You were meant to remove the little cutout from the center (PSH…yeah, right) and play the card itself it with an adapter (which I don’t have). I’d love to know how many of these actually made it into a CD tray. I can’t imagine the content (an interview) ever being good enough to warrant punching the hole out or allowing your computer to spin the card at some ungodly cardboard-wrenching RPM. It certainly isn’t happening now that these babies go for in the $20 range (I got mine for way less than that).
While it didn’t really last save for a few more PowerDeck sets making it into the market over the following years, this is still one heck of an innovative idea. None of the other PowerDeck cards were anything like this first one because, frankly, they weren’t cards at all. They were little CD’s with two flat sides that came in plastic holders. I doubt we’ll see anything like this first one again until Topps makes some super-thick card with a little wired low-profile USB drive built-in (I’m calling this now, BTW).
|1997 Upper Deck Power Package #PP1|
This damage-prone insert is similar to the Long Distance Connection insert but with die-cutting and team coloration. The fact that it’s safer condition-wise to store these upside down against the flat edge instead of the round/two-pointed bottom edge drives the more anal of us Griffey collectors crazy. It does have a really cool foil logo and solid front and back photos, though. There are enough redeeming qualities here to make this one at least a little desirable.
|1997 Upper Deck Predictor Scratch-Off Game Card #P26 (unscratched)|
It wouldn’t be mid-90’s Upper Deck without Predictor. This year each card has four possible career goals, any of which each player could potentially reach. You had to scratch a bat to decide which goal met would make your card a winner. Design-wise it’s not much to look at which was disappointing considering Junior’s Predictor cards from ’95 and ’96 were such fine specimens of Griffeydom.
The prize for a winning card?
|1997 Upper Deck Predictor Exchange Card #P26|
That would be the picture used on Griffey’s ’97 Collector’s Choice base card. No real innovation there. As in previous Predictor redemptions it’s more or less the same design as the game cards but with a techy difference. This year they gave us Cel Chrome cards as seen in Upper Deck’s UD3 brand from this same year. That big field of silver acts as a watermark of sorts and is only visible in good light. Here’s me trying to make that happen:
I was never crazy about this Cel Chrome stuff as it only looks decent if you peel off the plastic surface protector, but once you do that the surface is highly susceptible to scratches. I guess what I’m saying is it’s not my favorite Predictor set.
|1997 Upper Deck Run Producers #RP1|
Run Producers was a die-cut insert since it was first introduced in 1996, but this ’97 design is definitely the best. In addition to being less damage-prone than its predecessor, the centered banner nameplate, muted primary colors, and sepia background give this card a classier look. They also give us a reasonably large stat box for a die-cut insert. An appreciable step up.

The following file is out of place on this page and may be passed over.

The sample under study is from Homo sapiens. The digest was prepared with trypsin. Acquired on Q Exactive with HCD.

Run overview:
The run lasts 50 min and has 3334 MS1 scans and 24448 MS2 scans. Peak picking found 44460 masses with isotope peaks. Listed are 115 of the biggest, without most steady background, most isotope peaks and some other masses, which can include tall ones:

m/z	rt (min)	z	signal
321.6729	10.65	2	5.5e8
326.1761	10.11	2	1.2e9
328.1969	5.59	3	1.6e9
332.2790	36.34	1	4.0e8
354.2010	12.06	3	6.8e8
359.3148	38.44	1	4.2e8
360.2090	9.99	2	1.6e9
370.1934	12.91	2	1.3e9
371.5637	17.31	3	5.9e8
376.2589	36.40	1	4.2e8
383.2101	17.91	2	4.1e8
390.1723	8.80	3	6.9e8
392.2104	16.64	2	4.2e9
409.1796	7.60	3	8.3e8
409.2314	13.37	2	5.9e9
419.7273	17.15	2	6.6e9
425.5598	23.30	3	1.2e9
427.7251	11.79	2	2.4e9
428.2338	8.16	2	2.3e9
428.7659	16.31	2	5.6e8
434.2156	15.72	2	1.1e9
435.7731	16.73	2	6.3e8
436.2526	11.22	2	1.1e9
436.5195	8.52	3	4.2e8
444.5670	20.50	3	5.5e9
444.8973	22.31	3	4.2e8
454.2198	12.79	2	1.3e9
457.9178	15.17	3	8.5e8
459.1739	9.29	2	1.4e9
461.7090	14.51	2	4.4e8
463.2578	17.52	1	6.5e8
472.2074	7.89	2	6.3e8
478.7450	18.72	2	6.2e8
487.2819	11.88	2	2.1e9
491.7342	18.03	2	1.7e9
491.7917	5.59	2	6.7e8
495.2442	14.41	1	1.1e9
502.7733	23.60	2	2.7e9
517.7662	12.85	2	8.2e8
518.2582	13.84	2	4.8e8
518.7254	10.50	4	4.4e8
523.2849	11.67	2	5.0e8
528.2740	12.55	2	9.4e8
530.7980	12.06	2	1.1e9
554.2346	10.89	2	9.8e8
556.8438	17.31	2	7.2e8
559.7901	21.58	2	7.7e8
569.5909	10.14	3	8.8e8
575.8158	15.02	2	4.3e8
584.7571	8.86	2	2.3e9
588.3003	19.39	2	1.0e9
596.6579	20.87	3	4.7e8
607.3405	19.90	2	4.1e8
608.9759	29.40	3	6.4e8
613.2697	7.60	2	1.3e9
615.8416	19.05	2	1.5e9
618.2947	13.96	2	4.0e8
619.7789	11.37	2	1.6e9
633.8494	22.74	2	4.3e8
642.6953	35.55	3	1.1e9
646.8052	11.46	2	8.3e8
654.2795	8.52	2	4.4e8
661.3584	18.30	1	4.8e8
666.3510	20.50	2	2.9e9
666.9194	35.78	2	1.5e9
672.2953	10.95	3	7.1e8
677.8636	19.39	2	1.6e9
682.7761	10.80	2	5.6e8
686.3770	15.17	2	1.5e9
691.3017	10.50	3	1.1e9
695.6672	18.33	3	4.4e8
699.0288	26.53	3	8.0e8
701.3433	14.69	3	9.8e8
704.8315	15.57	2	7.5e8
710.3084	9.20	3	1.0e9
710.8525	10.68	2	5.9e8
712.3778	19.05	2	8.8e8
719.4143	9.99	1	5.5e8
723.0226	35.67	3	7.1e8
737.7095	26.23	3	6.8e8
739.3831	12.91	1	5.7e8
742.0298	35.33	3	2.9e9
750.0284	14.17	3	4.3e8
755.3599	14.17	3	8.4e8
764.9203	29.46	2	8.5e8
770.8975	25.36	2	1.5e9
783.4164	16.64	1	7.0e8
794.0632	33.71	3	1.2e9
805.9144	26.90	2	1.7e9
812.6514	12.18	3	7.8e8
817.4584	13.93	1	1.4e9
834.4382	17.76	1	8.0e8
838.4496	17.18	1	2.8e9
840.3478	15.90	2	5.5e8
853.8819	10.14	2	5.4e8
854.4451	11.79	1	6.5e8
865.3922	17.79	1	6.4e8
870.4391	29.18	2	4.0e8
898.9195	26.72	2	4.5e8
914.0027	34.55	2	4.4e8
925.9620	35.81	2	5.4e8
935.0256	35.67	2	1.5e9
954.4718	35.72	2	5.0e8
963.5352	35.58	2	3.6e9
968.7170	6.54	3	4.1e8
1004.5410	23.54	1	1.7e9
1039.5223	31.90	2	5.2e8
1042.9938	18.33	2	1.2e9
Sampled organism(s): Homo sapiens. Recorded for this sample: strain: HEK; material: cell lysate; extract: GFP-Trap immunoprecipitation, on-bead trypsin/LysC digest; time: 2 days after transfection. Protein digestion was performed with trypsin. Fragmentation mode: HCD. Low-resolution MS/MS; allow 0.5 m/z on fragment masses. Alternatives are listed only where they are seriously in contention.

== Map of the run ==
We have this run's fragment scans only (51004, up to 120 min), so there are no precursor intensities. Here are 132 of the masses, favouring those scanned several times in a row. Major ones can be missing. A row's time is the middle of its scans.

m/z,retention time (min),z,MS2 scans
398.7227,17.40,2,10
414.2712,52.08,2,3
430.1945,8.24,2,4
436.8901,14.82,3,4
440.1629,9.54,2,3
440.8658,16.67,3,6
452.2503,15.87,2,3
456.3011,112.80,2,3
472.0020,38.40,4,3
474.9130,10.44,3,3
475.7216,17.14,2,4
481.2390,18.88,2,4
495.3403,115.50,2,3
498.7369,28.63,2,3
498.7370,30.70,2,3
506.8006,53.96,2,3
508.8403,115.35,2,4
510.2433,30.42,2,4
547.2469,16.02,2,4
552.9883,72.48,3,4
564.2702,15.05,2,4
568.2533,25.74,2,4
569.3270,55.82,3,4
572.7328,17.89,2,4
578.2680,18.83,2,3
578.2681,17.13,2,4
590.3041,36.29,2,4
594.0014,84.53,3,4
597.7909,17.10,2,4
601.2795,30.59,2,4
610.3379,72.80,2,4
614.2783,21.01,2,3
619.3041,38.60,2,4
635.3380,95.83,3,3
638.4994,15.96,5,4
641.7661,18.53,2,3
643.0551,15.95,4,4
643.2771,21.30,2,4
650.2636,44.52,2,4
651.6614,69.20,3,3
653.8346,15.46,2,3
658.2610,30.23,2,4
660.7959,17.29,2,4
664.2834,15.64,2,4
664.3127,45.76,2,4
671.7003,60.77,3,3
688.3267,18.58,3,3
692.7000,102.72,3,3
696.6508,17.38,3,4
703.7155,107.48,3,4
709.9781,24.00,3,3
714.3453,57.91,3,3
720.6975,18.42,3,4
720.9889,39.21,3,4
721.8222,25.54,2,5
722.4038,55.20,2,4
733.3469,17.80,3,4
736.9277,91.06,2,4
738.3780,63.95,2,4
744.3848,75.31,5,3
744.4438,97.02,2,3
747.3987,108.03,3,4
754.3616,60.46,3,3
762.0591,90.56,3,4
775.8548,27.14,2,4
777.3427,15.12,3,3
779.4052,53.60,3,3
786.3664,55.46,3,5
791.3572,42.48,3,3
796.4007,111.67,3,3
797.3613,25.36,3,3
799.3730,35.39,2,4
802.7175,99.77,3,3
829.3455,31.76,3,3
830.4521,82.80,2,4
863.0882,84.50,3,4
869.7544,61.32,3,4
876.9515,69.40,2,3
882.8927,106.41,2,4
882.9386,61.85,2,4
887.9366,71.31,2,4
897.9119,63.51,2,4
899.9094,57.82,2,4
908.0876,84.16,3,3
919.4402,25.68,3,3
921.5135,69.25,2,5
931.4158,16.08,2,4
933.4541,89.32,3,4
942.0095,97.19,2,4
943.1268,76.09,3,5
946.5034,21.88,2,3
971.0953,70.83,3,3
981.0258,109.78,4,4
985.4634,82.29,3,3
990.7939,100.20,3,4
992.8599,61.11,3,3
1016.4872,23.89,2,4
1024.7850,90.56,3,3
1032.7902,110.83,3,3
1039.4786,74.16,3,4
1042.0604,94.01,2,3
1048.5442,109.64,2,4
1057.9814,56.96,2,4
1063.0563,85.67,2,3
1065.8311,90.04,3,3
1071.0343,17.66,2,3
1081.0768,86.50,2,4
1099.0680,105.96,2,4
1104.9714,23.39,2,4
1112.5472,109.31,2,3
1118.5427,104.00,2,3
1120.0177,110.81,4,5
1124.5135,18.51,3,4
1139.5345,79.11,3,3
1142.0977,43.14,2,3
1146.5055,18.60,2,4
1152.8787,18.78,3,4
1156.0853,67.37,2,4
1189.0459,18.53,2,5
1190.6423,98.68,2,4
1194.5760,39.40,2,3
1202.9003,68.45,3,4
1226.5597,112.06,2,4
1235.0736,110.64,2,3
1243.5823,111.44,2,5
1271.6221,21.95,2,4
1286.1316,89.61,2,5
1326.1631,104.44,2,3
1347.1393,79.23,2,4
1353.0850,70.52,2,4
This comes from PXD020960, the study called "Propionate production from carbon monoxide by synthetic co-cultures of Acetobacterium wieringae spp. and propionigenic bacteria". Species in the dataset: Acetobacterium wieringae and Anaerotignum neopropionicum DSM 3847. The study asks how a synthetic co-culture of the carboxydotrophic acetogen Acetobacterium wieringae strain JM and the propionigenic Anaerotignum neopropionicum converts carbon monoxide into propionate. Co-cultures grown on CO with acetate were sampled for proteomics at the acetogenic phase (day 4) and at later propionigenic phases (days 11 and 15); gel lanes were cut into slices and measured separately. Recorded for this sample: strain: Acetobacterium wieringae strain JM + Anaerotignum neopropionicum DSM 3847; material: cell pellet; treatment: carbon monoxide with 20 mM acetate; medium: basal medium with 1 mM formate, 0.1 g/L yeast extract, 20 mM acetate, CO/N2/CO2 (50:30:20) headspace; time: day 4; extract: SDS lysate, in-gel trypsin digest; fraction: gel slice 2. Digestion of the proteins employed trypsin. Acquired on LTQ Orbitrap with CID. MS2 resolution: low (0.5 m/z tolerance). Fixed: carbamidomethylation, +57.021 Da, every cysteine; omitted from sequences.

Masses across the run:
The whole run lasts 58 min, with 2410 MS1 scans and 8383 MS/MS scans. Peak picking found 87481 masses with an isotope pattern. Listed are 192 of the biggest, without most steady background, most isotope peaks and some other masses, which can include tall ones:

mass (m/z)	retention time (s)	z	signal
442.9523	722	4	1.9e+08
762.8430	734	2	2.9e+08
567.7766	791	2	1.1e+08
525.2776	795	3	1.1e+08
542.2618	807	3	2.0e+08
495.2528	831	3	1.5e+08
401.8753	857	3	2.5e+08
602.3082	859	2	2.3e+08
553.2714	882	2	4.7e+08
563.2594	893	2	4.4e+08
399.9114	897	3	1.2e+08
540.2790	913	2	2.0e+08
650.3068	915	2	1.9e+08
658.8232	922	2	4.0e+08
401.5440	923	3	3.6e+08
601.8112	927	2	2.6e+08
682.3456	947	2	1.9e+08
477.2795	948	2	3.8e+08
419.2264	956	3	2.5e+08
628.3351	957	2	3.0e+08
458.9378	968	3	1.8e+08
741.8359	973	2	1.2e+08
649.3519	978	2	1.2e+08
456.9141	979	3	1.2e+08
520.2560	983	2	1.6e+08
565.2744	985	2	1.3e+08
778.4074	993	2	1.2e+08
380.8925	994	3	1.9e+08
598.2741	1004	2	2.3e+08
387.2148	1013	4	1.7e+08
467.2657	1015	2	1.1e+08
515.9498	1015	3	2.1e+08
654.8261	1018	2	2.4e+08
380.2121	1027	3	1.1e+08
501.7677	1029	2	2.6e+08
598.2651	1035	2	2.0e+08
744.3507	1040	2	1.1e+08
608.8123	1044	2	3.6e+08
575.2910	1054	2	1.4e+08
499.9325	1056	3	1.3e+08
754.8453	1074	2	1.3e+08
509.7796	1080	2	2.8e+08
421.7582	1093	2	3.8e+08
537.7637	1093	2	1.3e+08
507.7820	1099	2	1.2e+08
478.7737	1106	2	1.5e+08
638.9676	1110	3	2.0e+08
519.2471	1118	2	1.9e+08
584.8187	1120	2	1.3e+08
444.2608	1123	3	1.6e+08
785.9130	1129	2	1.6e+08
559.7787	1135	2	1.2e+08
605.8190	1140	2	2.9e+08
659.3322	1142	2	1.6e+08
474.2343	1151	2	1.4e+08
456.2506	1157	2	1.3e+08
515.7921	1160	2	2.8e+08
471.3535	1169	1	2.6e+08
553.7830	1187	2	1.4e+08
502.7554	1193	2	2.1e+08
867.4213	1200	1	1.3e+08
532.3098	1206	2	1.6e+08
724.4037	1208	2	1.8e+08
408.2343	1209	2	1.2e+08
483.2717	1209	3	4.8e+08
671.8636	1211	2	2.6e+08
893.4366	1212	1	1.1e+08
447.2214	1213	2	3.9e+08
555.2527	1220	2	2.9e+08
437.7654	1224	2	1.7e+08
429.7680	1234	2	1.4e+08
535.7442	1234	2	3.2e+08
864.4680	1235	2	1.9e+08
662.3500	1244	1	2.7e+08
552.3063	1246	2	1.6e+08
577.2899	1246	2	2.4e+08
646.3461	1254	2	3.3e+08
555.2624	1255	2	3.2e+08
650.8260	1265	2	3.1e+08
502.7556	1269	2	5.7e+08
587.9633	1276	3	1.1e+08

|1997 Upper Deck Star Attractions #SA1 Silver|
Can you imagine how much garbage the Upper Deck factory produced in ’97 with all that die-cutting going on? This card’s eight corners and a rounded bottom and top edge make condition-conscious collectors like me nervous. I’ve always been a fan of background photography done in textured foil, a printing technique that Upper Deck pretty much mastered in 1997 (for an absolutely astounding example of this, see the background on the 1997 Upper Deck Home Team Heroes #HT1 Griffey/A-Rod Jumbo).
There’s also a gold parallel to this insert because why not?
|1997 Upper Deck Star Attractions #SA1 Gold|
I do enjoy how Junior’s stance here fills out the card nicely. There’s also a ton of proportionality to the design with every element either centered or balanced on the other side. As much as I like the card, it’s tough to come across one with little or no damage; so if you do, snatch it up (carefully, of course).
Despite all these bloody inserts I've shown, I'm still three cards short. Here are all my Griffey needs from 1997 Upper Deck:
Amazing Greats #AG1
Hot Commodities #HC5
Power Package #PP1 5x7 Jumbo
Still, that was some serious insert action, am I right? You probably won’t be seeing any posts for later sets that require a split the way this one did. After ’97, rather than create tons of new inserts for their existing brands the way UD did here, the card companies instead started flooding the market with sub-brands, each with its own theme and inserts. That makes 1997 Upper Deck one of the last “supersets” of the 90’s.
And did you notice something? Junior was an integral part of three of the four innovations 1997 Upper Deck is known for.
The first SP base cards? A subset called "Ken Griffey, Jr.'s Hot List."
The first relic cards? Junior is card #1 and still the most sought after of the three.
The first card with digital content? A one-card insert featuring one and only one player. You know the guy.
Upper Deck was laying the groundwork here for card innovations that would take us into the next century and beyond, and they did it all with Griffey cards. How 'bout that? These Griffey cards really did change everything.
Thanks for reading.